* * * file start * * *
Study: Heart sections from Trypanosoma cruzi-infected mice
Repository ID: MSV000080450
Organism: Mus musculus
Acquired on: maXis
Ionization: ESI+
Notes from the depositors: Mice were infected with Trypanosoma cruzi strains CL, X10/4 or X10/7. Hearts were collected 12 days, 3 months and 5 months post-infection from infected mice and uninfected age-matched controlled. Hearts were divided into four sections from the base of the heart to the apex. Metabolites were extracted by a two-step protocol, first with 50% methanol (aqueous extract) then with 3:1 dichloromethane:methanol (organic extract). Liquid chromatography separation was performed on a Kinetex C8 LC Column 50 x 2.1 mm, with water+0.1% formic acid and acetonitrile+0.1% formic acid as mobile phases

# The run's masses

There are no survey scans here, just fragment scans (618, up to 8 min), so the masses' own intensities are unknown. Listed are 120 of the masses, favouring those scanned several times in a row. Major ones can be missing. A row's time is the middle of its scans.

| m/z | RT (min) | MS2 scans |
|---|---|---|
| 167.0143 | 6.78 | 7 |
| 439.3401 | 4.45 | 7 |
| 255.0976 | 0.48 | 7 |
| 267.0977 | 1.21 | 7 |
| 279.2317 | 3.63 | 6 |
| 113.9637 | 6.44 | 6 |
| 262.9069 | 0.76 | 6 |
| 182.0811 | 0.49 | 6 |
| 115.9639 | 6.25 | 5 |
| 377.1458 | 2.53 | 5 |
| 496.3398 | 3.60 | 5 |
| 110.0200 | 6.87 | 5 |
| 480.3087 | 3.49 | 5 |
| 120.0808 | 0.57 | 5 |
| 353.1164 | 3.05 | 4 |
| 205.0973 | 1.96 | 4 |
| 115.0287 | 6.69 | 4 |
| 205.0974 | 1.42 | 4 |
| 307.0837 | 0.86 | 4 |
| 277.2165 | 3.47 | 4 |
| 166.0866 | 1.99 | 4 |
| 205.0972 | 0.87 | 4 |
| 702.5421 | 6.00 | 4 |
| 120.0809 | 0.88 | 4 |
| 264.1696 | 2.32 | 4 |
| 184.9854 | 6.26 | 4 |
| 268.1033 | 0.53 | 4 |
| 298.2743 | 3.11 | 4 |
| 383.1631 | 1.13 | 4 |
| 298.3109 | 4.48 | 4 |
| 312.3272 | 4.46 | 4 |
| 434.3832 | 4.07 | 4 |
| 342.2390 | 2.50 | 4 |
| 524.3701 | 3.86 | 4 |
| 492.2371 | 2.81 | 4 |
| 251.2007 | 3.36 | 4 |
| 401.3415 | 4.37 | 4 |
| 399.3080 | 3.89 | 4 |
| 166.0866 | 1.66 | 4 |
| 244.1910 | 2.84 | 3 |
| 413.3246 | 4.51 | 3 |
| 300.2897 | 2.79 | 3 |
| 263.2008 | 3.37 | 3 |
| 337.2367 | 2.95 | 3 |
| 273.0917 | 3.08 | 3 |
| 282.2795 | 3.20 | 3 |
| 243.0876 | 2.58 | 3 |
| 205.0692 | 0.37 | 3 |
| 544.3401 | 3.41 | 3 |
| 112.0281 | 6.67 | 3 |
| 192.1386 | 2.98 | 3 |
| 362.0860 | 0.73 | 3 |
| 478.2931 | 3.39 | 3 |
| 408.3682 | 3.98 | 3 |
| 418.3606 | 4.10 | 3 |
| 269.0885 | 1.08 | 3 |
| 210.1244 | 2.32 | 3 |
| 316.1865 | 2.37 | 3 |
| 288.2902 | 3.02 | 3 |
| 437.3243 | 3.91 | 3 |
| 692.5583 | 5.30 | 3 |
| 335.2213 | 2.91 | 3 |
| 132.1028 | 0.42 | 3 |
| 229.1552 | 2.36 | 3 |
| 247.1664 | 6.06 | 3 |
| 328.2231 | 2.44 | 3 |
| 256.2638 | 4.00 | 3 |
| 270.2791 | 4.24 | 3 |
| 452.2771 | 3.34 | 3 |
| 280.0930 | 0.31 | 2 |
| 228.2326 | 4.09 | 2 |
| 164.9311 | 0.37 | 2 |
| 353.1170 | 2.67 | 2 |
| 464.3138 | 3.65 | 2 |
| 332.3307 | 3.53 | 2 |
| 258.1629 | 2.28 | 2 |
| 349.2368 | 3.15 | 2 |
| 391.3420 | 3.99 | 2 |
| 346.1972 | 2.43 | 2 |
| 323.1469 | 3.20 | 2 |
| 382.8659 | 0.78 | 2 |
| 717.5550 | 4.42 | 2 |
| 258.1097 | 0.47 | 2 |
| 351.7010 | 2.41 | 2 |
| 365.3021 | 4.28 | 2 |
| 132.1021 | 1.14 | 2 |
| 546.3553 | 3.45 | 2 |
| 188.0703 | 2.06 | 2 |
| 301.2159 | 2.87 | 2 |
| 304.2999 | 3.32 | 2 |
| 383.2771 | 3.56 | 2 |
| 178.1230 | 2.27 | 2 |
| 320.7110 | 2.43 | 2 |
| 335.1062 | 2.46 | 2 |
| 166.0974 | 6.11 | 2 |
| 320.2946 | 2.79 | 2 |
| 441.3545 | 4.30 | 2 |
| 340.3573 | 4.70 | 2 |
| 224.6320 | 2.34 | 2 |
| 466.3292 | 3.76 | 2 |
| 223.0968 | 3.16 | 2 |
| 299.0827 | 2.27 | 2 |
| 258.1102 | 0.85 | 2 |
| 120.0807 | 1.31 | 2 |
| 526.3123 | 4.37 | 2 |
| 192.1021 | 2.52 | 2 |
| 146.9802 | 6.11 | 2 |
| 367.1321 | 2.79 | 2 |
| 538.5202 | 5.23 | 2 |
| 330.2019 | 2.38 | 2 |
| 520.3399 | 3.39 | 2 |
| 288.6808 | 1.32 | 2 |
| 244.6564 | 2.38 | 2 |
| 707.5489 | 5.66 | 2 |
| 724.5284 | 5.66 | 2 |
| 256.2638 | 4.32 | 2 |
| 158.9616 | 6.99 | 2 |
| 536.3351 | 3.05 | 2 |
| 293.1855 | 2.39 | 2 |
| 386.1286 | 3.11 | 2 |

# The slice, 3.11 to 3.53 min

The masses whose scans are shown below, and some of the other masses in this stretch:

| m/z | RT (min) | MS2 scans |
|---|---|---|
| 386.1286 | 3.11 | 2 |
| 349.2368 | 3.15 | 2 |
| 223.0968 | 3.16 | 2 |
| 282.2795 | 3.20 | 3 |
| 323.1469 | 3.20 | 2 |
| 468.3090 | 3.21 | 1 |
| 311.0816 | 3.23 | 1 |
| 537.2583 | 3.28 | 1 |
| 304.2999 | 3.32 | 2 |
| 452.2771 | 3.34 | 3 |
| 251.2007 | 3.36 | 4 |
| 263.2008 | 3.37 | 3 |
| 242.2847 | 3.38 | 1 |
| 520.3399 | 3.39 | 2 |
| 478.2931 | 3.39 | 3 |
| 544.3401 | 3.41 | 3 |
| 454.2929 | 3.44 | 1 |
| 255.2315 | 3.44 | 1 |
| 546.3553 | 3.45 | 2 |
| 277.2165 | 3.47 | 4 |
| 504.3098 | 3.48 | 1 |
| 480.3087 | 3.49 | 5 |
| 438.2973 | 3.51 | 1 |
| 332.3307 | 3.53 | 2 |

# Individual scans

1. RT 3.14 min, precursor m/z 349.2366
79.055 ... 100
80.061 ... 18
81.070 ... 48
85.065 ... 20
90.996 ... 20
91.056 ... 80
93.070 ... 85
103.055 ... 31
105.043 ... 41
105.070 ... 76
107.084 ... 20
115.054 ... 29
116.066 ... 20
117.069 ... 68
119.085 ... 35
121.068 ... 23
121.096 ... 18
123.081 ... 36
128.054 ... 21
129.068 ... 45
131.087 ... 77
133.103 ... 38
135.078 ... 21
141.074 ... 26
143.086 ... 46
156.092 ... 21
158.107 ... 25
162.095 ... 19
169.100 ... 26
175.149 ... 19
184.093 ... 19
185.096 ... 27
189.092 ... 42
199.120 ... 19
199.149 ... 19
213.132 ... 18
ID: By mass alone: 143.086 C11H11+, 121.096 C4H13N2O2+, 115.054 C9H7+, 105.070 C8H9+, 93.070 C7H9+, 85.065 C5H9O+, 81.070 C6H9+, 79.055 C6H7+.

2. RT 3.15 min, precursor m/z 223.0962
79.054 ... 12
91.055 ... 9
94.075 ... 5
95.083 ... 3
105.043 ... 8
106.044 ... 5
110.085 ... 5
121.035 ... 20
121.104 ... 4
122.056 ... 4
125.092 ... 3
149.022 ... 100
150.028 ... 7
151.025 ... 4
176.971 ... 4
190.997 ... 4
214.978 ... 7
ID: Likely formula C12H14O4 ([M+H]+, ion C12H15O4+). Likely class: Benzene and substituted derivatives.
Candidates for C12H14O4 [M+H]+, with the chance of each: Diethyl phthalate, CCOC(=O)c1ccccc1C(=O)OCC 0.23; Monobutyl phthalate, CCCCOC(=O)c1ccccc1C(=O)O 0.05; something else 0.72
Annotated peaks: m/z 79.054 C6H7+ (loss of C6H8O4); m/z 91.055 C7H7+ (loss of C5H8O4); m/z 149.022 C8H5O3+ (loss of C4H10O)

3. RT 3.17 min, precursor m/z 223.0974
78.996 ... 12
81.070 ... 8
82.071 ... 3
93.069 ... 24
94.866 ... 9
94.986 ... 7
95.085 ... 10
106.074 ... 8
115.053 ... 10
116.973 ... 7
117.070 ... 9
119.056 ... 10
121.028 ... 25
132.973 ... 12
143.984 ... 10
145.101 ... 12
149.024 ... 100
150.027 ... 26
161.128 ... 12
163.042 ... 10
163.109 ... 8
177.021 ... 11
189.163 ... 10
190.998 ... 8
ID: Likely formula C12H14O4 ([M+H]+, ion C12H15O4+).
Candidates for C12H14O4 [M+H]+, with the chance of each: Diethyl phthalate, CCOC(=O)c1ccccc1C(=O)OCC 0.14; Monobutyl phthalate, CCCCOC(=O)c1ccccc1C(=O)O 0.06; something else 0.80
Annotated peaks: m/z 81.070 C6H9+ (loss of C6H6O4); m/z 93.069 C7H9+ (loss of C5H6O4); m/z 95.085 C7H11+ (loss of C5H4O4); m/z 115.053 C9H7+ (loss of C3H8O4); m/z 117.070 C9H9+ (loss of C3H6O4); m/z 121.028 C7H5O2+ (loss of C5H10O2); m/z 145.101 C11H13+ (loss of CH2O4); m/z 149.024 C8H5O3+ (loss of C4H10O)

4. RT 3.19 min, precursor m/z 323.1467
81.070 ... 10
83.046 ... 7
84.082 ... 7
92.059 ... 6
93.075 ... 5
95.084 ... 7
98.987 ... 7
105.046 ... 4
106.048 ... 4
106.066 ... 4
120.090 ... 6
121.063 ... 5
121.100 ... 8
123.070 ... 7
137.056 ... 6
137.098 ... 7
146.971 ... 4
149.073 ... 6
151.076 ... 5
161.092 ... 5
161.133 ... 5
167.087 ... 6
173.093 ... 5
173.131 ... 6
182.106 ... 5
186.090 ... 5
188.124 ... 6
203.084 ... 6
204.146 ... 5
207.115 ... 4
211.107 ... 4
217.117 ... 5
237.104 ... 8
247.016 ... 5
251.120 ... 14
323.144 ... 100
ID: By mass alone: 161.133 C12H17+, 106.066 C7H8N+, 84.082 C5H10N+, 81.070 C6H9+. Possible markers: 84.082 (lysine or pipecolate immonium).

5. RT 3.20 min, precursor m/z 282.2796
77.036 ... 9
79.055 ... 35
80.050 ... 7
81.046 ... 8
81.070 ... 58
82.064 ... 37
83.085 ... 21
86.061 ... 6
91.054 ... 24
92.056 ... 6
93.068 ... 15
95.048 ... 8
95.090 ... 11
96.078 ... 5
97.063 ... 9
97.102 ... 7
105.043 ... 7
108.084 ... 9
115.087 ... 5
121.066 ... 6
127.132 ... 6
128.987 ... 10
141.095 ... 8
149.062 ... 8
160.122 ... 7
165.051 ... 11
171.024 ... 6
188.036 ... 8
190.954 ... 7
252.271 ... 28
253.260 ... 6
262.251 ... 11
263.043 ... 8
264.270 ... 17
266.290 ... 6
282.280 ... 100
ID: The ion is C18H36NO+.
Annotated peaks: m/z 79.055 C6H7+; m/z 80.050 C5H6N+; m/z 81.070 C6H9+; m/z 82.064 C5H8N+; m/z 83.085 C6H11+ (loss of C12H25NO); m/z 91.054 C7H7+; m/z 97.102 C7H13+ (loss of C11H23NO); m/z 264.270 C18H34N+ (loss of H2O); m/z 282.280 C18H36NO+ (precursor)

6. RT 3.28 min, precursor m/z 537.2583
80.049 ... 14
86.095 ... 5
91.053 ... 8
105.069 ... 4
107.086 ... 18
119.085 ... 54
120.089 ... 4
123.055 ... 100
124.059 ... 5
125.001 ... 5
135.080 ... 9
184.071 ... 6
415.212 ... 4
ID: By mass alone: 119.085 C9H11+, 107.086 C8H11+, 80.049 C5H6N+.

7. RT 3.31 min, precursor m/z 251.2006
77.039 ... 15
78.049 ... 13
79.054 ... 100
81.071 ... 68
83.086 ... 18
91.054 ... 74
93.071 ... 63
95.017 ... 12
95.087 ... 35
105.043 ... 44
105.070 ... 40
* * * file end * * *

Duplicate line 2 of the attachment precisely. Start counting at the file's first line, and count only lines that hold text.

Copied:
Repository ID: MSV000080450